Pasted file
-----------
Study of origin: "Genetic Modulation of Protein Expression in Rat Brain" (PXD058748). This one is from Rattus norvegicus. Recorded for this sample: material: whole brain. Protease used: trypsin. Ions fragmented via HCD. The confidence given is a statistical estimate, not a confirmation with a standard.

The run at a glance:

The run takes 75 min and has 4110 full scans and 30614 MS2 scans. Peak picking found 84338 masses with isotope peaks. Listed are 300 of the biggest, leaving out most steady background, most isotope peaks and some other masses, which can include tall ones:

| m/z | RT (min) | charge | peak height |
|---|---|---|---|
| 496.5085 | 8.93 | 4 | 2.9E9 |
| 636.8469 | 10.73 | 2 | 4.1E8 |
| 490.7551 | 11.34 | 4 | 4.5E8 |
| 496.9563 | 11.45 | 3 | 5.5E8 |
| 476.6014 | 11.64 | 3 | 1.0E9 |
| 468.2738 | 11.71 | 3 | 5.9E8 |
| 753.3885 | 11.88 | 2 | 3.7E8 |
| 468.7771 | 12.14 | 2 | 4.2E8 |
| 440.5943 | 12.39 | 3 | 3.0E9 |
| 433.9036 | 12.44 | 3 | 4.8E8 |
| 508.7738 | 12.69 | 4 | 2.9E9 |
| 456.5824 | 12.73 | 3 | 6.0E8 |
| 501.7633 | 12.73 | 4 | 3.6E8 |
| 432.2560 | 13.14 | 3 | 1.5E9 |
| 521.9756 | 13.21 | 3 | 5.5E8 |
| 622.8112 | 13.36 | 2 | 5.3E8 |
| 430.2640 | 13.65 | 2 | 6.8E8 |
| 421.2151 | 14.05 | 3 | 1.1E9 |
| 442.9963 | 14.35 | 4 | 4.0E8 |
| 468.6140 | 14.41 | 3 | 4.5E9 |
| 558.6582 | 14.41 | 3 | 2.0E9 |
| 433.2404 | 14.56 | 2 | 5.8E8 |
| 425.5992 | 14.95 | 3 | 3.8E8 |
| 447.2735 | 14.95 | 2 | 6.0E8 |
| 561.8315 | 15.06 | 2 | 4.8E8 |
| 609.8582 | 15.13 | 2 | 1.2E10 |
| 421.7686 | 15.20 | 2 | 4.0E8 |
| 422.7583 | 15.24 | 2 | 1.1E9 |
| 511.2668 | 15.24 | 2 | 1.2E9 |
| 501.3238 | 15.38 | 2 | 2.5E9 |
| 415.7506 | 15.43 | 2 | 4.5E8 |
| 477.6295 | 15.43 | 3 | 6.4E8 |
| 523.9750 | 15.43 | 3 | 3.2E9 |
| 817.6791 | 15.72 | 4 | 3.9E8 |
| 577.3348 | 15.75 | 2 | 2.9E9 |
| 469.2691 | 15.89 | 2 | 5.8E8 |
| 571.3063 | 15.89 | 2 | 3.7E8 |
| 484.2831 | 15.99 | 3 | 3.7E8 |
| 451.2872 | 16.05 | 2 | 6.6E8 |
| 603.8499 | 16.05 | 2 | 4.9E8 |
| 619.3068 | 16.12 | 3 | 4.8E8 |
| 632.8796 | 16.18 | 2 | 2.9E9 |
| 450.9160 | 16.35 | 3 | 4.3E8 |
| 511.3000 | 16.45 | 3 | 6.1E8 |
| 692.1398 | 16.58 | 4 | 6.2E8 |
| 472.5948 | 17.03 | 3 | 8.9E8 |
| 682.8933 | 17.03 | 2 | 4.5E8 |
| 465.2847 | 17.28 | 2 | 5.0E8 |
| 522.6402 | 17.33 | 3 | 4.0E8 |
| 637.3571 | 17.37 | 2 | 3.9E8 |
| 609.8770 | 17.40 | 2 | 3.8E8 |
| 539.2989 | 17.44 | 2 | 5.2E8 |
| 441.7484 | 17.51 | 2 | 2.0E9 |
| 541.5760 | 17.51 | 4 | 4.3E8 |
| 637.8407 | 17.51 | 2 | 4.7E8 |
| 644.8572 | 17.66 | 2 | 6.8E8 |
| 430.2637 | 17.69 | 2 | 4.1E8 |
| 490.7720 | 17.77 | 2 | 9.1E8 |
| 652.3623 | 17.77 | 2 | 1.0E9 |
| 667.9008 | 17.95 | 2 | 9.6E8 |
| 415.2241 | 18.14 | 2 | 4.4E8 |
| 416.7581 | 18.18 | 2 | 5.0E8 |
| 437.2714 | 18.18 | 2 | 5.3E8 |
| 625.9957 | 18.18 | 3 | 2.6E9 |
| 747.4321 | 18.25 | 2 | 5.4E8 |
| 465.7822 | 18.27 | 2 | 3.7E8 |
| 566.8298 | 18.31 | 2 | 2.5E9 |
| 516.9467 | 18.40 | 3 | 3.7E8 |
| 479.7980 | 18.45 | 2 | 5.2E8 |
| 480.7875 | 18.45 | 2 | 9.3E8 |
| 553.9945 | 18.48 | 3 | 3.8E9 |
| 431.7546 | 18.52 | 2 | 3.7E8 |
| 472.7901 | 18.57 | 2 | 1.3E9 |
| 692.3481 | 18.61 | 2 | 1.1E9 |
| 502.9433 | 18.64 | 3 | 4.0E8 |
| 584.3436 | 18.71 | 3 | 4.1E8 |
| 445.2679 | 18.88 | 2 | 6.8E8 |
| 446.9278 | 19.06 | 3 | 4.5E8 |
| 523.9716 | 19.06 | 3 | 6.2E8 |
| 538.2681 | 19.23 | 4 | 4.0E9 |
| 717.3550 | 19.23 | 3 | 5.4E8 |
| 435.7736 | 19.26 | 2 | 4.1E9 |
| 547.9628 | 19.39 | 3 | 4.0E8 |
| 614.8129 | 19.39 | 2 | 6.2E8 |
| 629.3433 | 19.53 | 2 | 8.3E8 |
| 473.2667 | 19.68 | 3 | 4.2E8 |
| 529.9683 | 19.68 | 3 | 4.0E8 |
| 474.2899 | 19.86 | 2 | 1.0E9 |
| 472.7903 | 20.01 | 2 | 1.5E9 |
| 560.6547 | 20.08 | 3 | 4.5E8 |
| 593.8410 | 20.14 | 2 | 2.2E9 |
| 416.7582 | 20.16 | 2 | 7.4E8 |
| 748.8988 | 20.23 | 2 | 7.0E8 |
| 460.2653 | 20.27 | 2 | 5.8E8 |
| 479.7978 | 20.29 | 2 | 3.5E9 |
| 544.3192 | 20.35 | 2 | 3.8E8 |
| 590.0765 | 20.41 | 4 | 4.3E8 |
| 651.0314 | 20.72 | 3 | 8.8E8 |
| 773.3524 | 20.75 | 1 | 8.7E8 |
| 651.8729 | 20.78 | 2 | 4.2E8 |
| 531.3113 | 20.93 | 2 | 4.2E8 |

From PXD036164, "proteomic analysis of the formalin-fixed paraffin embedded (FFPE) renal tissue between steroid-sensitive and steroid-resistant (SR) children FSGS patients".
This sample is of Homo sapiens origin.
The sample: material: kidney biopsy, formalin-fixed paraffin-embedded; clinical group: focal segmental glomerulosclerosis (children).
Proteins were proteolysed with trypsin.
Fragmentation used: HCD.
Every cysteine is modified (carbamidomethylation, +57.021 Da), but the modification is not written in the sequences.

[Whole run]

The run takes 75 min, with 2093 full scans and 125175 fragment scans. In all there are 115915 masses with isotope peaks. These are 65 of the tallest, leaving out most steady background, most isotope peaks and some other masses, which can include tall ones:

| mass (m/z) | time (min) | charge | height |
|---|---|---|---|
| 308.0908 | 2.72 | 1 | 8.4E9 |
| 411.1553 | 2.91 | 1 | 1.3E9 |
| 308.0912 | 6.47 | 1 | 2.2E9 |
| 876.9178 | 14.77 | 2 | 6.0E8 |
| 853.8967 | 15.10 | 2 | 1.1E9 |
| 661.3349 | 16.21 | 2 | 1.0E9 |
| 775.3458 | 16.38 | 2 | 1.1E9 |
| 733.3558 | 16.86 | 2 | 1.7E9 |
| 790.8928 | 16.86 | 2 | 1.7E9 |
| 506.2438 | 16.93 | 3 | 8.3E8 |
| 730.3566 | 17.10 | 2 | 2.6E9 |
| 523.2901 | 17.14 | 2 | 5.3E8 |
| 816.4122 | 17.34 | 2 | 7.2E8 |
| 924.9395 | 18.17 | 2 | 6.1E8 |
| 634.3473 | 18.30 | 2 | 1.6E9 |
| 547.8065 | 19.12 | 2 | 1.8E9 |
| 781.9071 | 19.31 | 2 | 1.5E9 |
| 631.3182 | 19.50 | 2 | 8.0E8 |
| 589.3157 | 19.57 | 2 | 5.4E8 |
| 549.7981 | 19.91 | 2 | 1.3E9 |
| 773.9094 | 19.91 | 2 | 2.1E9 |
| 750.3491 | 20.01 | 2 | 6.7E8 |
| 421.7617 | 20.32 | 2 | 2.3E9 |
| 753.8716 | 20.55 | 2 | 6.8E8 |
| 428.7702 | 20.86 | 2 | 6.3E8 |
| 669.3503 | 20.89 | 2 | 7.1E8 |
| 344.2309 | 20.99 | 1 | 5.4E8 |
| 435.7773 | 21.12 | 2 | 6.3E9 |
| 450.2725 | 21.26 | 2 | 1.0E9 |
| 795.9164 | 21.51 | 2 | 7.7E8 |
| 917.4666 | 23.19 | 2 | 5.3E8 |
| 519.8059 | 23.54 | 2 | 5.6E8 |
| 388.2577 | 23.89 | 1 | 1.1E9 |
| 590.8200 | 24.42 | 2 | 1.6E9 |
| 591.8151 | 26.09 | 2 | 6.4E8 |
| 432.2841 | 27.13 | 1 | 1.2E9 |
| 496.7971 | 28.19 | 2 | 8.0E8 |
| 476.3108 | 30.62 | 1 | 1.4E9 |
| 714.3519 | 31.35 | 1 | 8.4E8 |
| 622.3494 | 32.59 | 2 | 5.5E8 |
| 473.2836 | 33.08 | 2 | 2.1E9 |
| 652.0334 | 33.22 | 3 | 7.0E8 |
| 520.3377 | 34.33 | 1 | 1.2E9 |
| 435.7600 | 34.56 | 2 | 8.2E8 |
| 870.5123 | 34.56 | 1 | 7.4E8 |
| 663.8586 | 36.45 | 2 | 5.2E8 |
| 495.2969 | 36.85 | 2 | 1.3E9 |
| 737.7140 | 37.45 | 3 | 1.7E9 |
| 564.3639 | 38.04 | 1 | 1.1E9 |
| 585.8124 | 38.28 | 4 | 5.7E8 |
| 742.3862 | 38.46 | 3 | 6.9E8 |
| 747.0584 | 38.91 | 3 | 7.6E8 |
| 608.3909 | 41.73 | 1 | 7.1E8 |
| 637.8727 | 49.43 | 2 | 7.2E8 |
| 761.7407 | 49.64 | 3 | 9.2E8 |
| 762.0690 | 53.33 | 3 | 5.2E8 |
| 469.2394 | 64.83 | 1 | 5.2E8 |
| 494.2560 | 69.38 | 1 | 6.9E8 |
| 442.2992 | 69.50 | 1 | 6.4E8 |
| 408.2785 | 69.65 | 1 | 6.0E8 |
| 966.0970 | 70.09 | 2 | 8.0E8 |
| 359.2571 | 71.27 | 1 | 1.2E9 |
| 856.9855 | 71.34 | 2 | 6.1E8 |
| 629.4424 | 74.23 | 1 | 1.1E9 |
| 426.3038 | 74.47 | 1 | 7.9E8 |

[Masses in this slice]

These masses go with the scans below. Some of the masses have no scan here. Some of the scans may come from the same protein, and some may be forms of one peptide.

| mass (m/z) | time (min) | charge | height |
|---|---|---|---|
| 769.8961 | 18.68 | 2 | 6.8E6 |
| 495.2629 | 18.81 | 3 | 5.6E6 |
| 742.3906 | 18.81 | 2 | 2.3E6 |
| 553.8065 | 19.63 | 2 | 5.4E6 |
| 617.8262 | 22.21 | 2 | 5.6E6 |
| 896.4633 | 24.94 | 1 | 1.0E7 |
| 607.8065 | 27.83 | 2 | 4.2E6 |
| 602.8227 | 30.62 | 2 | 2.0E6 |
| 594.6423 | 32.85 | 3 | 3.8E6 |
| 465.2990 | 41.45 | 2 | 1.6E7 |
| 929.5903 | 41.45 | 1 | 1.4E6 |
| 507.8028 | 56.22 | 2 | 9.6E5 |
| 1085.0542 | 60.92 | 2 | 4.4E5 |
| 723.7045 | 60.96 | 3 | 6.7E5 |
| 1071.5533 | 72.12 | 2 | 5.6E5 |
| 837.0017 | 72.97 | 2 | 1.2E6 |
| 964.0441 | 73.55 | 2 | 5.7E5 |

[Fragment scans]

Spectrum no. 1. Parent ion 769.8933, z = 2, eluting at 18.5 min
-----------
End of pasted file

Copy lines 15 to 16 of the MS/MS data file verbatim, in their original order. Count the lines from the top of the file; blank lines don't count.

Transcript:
| 433.9036 | 12.44 | 3 | 4.8E8 |
| 508.7738 | 12.69 | 4 | 2.9E9 |